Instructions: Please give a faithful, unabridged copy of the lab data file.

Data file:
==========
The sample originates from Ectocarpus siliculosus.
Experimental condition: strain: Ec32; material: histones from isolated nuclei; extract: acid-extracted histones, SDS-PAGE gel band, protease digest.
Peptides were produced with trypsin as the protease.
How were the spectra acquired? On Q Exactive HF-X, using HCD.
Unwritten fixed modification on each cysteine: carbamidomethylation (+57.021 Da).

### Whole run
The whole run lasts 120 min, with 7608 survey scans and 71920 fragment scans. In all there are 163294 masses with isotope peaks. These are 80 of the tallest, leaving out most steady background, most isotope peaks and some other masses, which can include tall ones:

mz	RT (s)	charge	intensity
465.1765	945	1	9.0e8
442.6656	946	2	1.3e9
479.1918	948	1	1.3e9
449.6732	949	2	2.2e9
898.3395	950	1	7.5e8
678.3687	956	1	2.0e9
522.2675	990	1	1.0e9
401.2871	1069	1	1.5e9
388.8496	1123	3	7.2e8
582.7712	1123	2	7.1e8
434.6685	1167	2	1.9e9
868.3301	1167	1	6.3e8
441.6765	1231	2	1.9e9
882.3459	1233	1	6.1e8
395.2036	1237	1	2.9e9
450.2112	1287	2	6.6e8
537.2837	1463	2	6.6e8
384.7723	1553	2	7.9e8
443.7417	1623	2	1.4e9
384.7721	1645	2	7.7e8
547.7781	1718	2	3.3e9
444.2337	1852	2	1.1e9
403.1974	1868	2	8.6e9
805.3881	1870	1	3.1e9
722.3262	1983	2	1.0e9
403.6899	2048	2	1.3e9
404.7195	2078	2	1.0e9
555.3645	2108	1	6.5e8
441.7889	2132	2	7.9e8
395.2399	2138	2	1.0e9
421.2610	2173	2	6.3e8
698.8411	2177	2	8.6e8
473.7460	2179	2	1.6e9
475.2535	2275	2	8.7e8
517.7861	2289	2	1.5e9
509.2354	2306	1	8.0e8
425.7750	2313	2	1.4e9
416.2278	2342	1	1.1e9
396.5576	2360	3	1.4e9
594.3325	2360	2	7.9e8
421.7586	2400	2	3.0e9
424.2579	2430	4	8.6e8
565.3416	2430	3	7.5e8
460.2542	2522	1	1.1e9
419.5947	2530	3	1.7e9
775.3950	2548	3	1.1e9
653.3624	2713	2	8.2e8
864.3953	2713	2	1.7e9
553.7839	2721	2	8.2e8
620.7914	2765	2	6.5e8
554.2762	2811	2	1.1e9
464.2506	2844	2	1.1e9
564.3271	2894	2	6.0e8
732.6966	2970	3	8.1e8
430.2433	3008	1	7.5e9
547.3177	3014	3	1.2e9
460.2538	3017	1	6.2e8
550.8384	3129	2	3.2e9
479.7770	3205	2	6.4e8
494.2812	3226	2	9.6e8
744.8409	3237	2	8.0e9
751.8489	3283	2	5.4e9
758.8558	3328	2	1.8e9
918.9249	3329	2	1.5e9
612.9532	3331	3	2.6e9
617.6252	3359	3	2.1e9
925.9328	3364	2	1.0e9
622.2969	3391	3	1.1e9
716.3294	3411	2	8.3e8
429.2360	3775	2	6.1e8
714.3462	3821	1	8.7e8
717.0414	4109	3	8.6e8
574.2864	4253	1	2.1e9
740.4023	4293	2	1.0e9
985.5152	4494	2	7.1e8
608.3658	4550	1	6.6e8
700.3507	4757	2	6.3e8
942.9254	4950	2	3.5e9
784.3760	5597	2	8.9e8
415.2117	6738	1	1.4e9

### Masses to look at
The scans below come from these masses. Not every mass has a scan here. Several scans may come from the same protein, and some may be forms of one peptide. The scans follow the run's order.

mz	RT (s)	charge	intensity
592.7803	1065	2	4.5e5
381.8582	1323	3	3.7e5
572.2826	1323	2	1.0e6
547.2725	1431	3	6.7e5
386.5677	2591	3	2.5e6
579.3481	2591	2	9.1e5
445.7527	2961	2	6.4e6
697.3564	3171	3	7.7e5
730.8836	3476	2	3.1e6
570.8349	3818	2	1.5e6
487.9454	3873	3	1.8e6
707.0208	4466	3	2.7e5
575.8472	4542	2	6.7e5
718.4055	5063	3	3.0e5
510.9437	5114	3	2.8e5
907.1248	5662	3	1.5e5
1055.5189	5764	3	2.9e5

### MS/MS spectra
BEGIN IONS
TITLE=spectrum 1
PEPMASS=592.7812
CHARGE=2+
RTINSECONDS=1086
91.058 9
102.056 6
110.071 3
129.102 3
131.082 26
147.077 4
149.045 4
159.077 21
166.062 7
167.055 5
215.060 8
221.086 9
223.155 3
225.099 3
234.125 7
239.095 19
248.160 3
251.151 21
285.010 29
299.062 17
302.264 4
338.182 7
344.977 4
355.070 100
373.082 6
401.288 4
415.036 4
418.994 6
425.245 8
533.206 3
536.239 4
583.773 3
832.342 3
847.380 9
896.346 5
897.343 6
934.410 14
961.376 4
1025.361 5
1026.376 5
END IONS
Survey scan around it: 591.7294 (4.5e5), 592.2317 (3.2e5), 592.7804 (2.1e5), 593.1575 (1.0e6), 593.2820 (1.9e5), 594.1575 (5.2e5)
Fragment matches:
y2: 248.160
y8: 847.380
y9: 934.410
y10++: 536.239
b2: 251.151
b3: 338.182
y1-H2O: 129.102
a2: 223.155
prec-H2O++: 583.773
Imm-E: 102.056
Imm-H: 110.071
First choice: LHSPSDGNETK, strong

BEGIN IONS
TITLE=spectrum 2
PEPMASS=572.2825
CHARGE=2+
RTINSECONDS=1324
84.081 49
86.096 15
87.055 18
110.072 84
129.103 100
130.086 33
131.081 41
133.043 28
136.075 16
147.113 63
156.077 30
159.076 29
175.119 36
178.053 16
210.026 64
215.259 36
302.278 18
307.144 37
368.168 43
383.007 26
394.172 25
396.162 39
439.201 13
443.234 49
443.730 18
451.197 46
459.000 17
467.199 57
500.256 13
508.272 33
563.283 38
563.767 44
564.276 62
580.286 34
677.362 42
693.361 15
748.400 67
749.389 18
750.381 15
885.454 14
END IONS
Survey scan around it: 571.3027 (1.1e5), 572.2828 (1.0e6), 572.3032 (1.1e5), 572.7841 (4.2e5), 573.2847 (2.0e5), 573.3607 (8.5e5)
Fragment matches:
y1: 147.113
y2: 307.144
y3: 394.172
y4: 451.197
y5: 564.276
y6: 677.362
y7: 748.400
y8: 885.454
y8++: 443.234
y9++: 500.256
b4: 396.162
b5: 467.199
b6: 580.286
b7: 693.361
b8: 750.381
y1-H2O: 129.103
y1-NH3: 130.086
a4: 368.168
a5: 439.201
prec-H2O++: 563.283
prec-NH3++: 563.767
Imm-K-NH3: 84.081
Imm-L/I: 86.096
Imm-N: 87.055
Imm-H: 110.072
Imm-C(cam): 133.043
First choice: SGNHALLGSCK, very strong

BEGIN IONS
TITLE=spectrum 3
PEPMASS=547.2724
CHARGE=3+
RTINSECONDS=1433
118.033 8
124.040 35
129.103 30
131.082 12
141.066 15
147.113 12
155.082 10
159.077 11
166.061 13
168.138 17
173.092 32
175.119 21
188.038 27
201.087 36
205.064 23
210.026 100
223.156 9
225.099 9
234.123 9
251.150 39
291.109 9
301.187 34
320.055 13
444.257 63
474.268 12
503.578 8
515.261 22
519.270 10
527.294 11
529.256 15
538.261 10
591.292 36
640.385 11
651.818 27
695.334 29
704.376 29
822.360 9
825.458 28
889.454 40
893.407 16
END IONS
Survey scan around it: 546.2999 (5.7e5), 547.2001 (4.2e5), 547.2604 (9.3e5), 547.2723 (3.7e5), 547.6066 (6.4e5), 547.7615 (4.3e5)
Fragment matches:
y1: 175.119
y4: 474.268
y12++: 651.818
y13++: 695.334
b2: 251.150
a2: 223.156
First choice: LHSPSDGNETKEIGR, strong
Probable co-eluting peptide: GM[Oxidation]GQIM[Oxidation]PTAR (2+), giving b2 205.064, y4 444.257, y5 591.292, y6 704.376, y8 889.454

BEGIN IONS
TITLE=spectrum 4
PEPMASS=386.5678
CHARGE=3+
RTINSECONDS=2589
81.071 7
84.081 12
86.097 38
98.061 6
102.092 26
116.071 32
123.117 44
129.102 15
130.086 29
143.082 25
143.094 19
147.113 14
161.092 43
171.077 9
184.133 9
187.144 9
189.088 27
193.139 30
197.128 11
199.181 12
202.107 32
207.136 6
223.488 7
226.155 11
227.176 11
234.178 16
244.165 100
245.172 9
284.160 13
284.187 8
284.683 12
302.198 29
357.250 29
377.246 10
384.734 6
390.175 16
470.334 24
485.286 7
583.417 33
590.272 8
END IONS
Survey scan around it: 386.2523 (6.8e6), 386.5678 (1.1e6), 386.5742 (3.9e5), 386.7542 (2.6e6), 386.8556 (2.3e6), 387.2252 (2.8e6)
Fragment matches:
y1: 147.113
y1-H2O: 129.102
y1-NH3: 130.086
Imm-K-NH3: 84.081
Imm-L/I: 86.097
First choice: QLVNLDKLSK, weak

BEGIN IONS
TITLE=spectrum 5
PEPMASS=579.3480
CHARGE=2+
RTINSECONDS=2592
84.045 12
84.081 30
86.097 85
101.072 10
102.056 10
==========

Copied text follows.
The sample originates from Ectocarpus siliculosus.
Experimental condition: strain: Ec32; material: histones from isolated nuclei; extract: acid-extracted histones, SDS-PAGE gel band, protease digest.
Peptides were produced with trypsin as the protease.
How were the spectra acquired? On Q Exactive HF-X, using HCD.
Unwritten fixed modification on each cysteine: carbamidomethylation (+57.021 Da).

### Whole run
The whole run lasts 120 min, with 7608 survey scans and 71920 fragment scans. In all there are 163294 masses with isotope peaks. These are 80 of the tallest, leaving out most steady background, most isotope peaks and some other masses, which can include tall ones:

mz	RT (s)	charge	intensity
465.1765	945	1	9.0e8
442.6656	946	2	1.3e9
479.1918	948	1	1.3e9
449.6732	949	2	2.2e9
898.3395	950	1	7.5e8
678.3687	956	1	2.0e9
522.2675	990	1	1.0e9
401.2871	1069	1	1.5e9
388.8496	1123	3	7.2e8
582.7712	1123	2	7.1e8
434.6685	1167	2	1.9e9
868.3301	1167	1	6.3e8
441.6765	1231	2	1.9e9
882.3459	1233	1	6.1e8
395.2036	1237	1	2.9e9
450.2112	1287	2	6.6e8
537.2837	1463	2	6.6e8
384.7723	1553	2	7.9e8
443.7417	1623	2	1.4e9
384.7721	1645	2	7.7e8
547.7781	1718	2	3.3e9
444.2337	1852	2	1.1e9
403.1974	1868	2	8.6e9
805.3881	1870	1	3.1e9
722.3262	1983	2	1.0e9
403.6899	2048	2	1.3e9
404.7195	2078	2	1.0e9
555.3645	2108	1	6.5e8
441.7889	2132	2	7.9e8
395.2399	2138	2	1.0e9
421.2610	2173	2	6.3e8
698.8411	2177	2	8.6e8
473.7460	2179	2	1.6e9
475.2535	2275	2	8.7e8
517.7861	2289	2	1.5e9
509.2354	2306	1	8.0e8
425.7750	2313	2	1.4e9
416.2278	2342	1	1.1e9
396.5576	2360	3	1.4e9
594.3325	2360	2	7.9e8
421.7586	2400	2	3.0e9
424.2579	2430	4	8.6e8
565.3416	2430	3	7.5e8
460.2542	2522	1	1.1e9
419.5947	2530	3	1.7e9
775.3950	2548	3	1.1e9
653.3624	2713	2	8.2e8
864.3953	2713	2	1.7e9
553.7839	2721	2	8.2e8
620.7914	2765	2	6.5e8
554.2762	2811	2	1.1e9
464.2506	2844	2	1.1e9
564.3271	2894	2	6.0e8
732.6966	2970	3	8.1e8
430.2433	3008	1	7.5e9
547.3177	3014	3	1.2e9
460.2538	3017	1	6.2e8
550.8384	3129	2	3.2e9
479.7770	3205	2	6.4e8
494.2812	3226	2	9.6e8
744.8409	3237	2	8.0e9
751.8489	3283	2	5.4e9
758.8558	3328	2	1.8e9
918.9249	3329	2	1.5e9
612.9532	3331	3	2.6e9
617.6252	3359	3	2.1e9
925.9328	3364	2	1.0e9
622.2969	3391	3	1.1e9
716.3294	3411	2	8.3e8
429.2360	3775	2	6.1e8
714.3462	3821	1	8.7e8
717.0414	4109	3	8.6e8
574.2864	4253	1	2.1e9
740.4023	4293	2	1.0e9
985.5152	4494	2	7.1e8
608.3658	4550	1	6.6e8
700.3507	4757	2	6.3e8
942.9254	4950	2	3.5e9
784.3760	5597	2	8.9e8
415.2117	6738	1	1.4e9

### Masses to look at
The scans below come from these masses. Not every mass has a scan here. Several scans may come from the same protein, and some may be forms of one peptide. The scans follow the run's order.

mz	RT (s)	charge	intensity
592.7803	1065	2	4.5e5
381.8582	1323	3	3.7e5
572.2826	1323	2	1.0e6
547.2725	1431	3	6.7e5
386.5677	2591	3	2.5e6
579.3481	2591	2	9.1e5
445.7527	2961	2	6.4e6
697.3564	3171	3	7.7e5
730.8836	3476	2	3.1e6
570.8349	3818	2	1.5e6
487.9454	3873	3	1.8e6
707.0208	4466	3	2.7e5
575.8472	4542	2	6.7e5
718.4055	5063	3	3.0e5
510.9437	5114	3	2.8e5
907.1248	5662	3	1.5e5
1055.5189	5764	3	2.9e5

### MS/MS spectra
BEGIN IONS
TITLE=spectrum 1
PEPMASS=592.7812
CHARGE=2+
RTINSECONDS=1086
91.058 9
102.056 6
110.071 3
129.102 3
131.082 26
147.077 4
149.045 4
159.077 21
166.062 7
167.055 5
215.060 8
221.086 9
223.155 3
225.099 3
234.125 7
239.095 19
248.160 3
251.151 21
285.010 29
299.062 17
302.264 4
338.182 7
344.977 4
355.070 100
373.082 6
401.288 4
415.036 4
418.994 6
425.245 8
533.206 3
536.239 4
583.773 3
832.342 3
847.380 9
896.346 5
897.343 6
934.410 14
961.376 4
1025.361 5
1026.376 5
END IONS
Survey scan around it: 591.7294 (4.5e5), 592.2317 (3.2e5), 592.7804 (2.1e5), 593.1575 (1.0e6), 593.2820 (1.9e5), 594.1575 (5.2e5)
Fragment matches:
y2: 248.160
y8: 847.380
y9: 934.410
y10++: 536.239
b2: 251.151
b3: 338.182
y1-H2O: 129.102
a2: 223.155
prec-H2O++: 583.773
Imm-E: 102.056
Imm-H: 110.071
First choice: LHSPSDGNETK, strong

BEGIN IONS
TITLE=spectrum 2
PEPMASS=572.2825
CHARGE=2+
RTINSECONDS=1324
84.081 49
86.096 15
87.055 18
110.072 84
129.103 100
130.086 33
131.081 41
133.043 28
136.075 16
147.113 63
156.077 30
159.076 29
175.119 36
178.053 16
210.026 64
215.259 36
302.278 18
307.144 37
368.168 43
383.007 26
394.172 25
396.162 39
439.201 13
443.234 49
443.730 18
451.197 46
459.000 17
467.199 57
500.256 13
508.272 33
563.283 38
563.767 44
564.276 62
580.286 34
677.362 42
693.361 15
748.400 67
749.389 18
750.381 15
885.454 14
END IONS
Survey scan around it: 571.3027 (1.1e5), 572.2828 (1.0e6), 572.3032 (1.1e5), 572.7841 (4.2e5), 573.2847 (2.0e5), 573.3607 (8.5e5)
Fragment matches:
y1: 147.113
y2: 307.144
y3: 394.172
y4: 451.197
y5: 564.276
y6: 677.362
y7: 748.400
y8: 885.454
y8++: 443.234
y9++: 500.256
b4: 396.162
b5: 467.199
b6: 580.286
b7: 693.361
b8: 750.381
y1-H2O: 129.103
y1-NH3: 130.086
a4: 368.168
a5: 439.201
prec-H2O++: 563.283
prec-NH3++: 563.767
Imm-K-NH3: 84.081
Imm-L/I: 86.096
Imm-N: 87.055
Imm-H: 110.072
Imm-C(cam): 133.043
First choice: SGNHALLGSCK, very strong

BEGIN IONS
TITLE=spectrum 3
PEPMASS=547.2724
CHARGE=3+
RTINSECONDS=1433
118.033 8
124.040 35
129.103 30
131.082 12
141.066 15
147.113 12
155.082 10
159.077 11
166.061 13
168.138 17
173.092 32
175.119 21
188.038 27
201.087 36
205.064 23
210.026 100
223.156 9
225.099 9
234.123 9
251.150 39
291.109 9
301.187 34
320.055 13
444.257 63
474.268 12
503.578 8
515.261 22
519.270 10
527.294 11
529.256 15
538.261 10
591.292 36
640.385 11
651.818 27
695.334 29
704.376 29
822.360 9
825.458 28
889.454 40
893.407 16
END IONS
Survey scan around it: 546.2999 (5.7e5), 547.2001 (4.2e5), 547.2604 (9.3e5), 547.2723 (3.7e5), 547.6066 (6.4e5), 547.7615 (4.3e5)
Fragment matches:
y1: 175.119
y4: 474.268
y12++: 651.818
y13++: 695.334
b2: 251.150
a2: 223.156
First choice: LHSPSDGNETKEIGR, strong
Probable co-eluting peptide: GM[Oxidation]GQIM[Oxidation]PTAR (2+), giving b2 205.064, y4 444.257, y5 591.292, y6 704.376, y8 889.454

BEGIN IONS
TITLE=spectrum 4
PEPMASS=386.5678
CHARGE=3+
RTINSECONDS=2589
81.071 7
84.081 12
86.097 38
98.061 6
102.092 26
116.071 32
123.117 44
129.102 15
130.086 29
143.082 25
143.094 19
147.113 14
161.092 43
171.077 9
184.133 9
187.144 9
189.088 27
193.139 30
197.128 11
199.181 12
202.107 32
207.136 6
223.488 7
226.155 11
227.176 11
234.178 16
244.165 100
245.172 9
284.160 13
284.187 8
284.683 12
302.198 29
357.250 29
377.246 10
384.734 6
390.175 16
470.334 24
485.286 7
583.417 33
590.272 8
END IONS
Survey scan around it: 386.2523 (6.8e6), 386.5678 (1.1e6), 386.5742 (3.9e5), 386.7542 (2.6e6), 386.8556 (2.3e6), 387.2252 (2.8e6)
Fragment matches:
y1: 147.113
y1-H2O: 129.102
y1-NH3: 130.086
Imm-K-NH3: 84.081
Imm-L/I: 86.097
First choice: QLVNLDKLSK, weak

BEGIN IONS
TITLE=spectrum 5
PEPMASS=579.3480
CHARGE=2+
RTINSECONDS=2592
84.045 12
84.081 30
86.097 85
101.072 10
102.056 10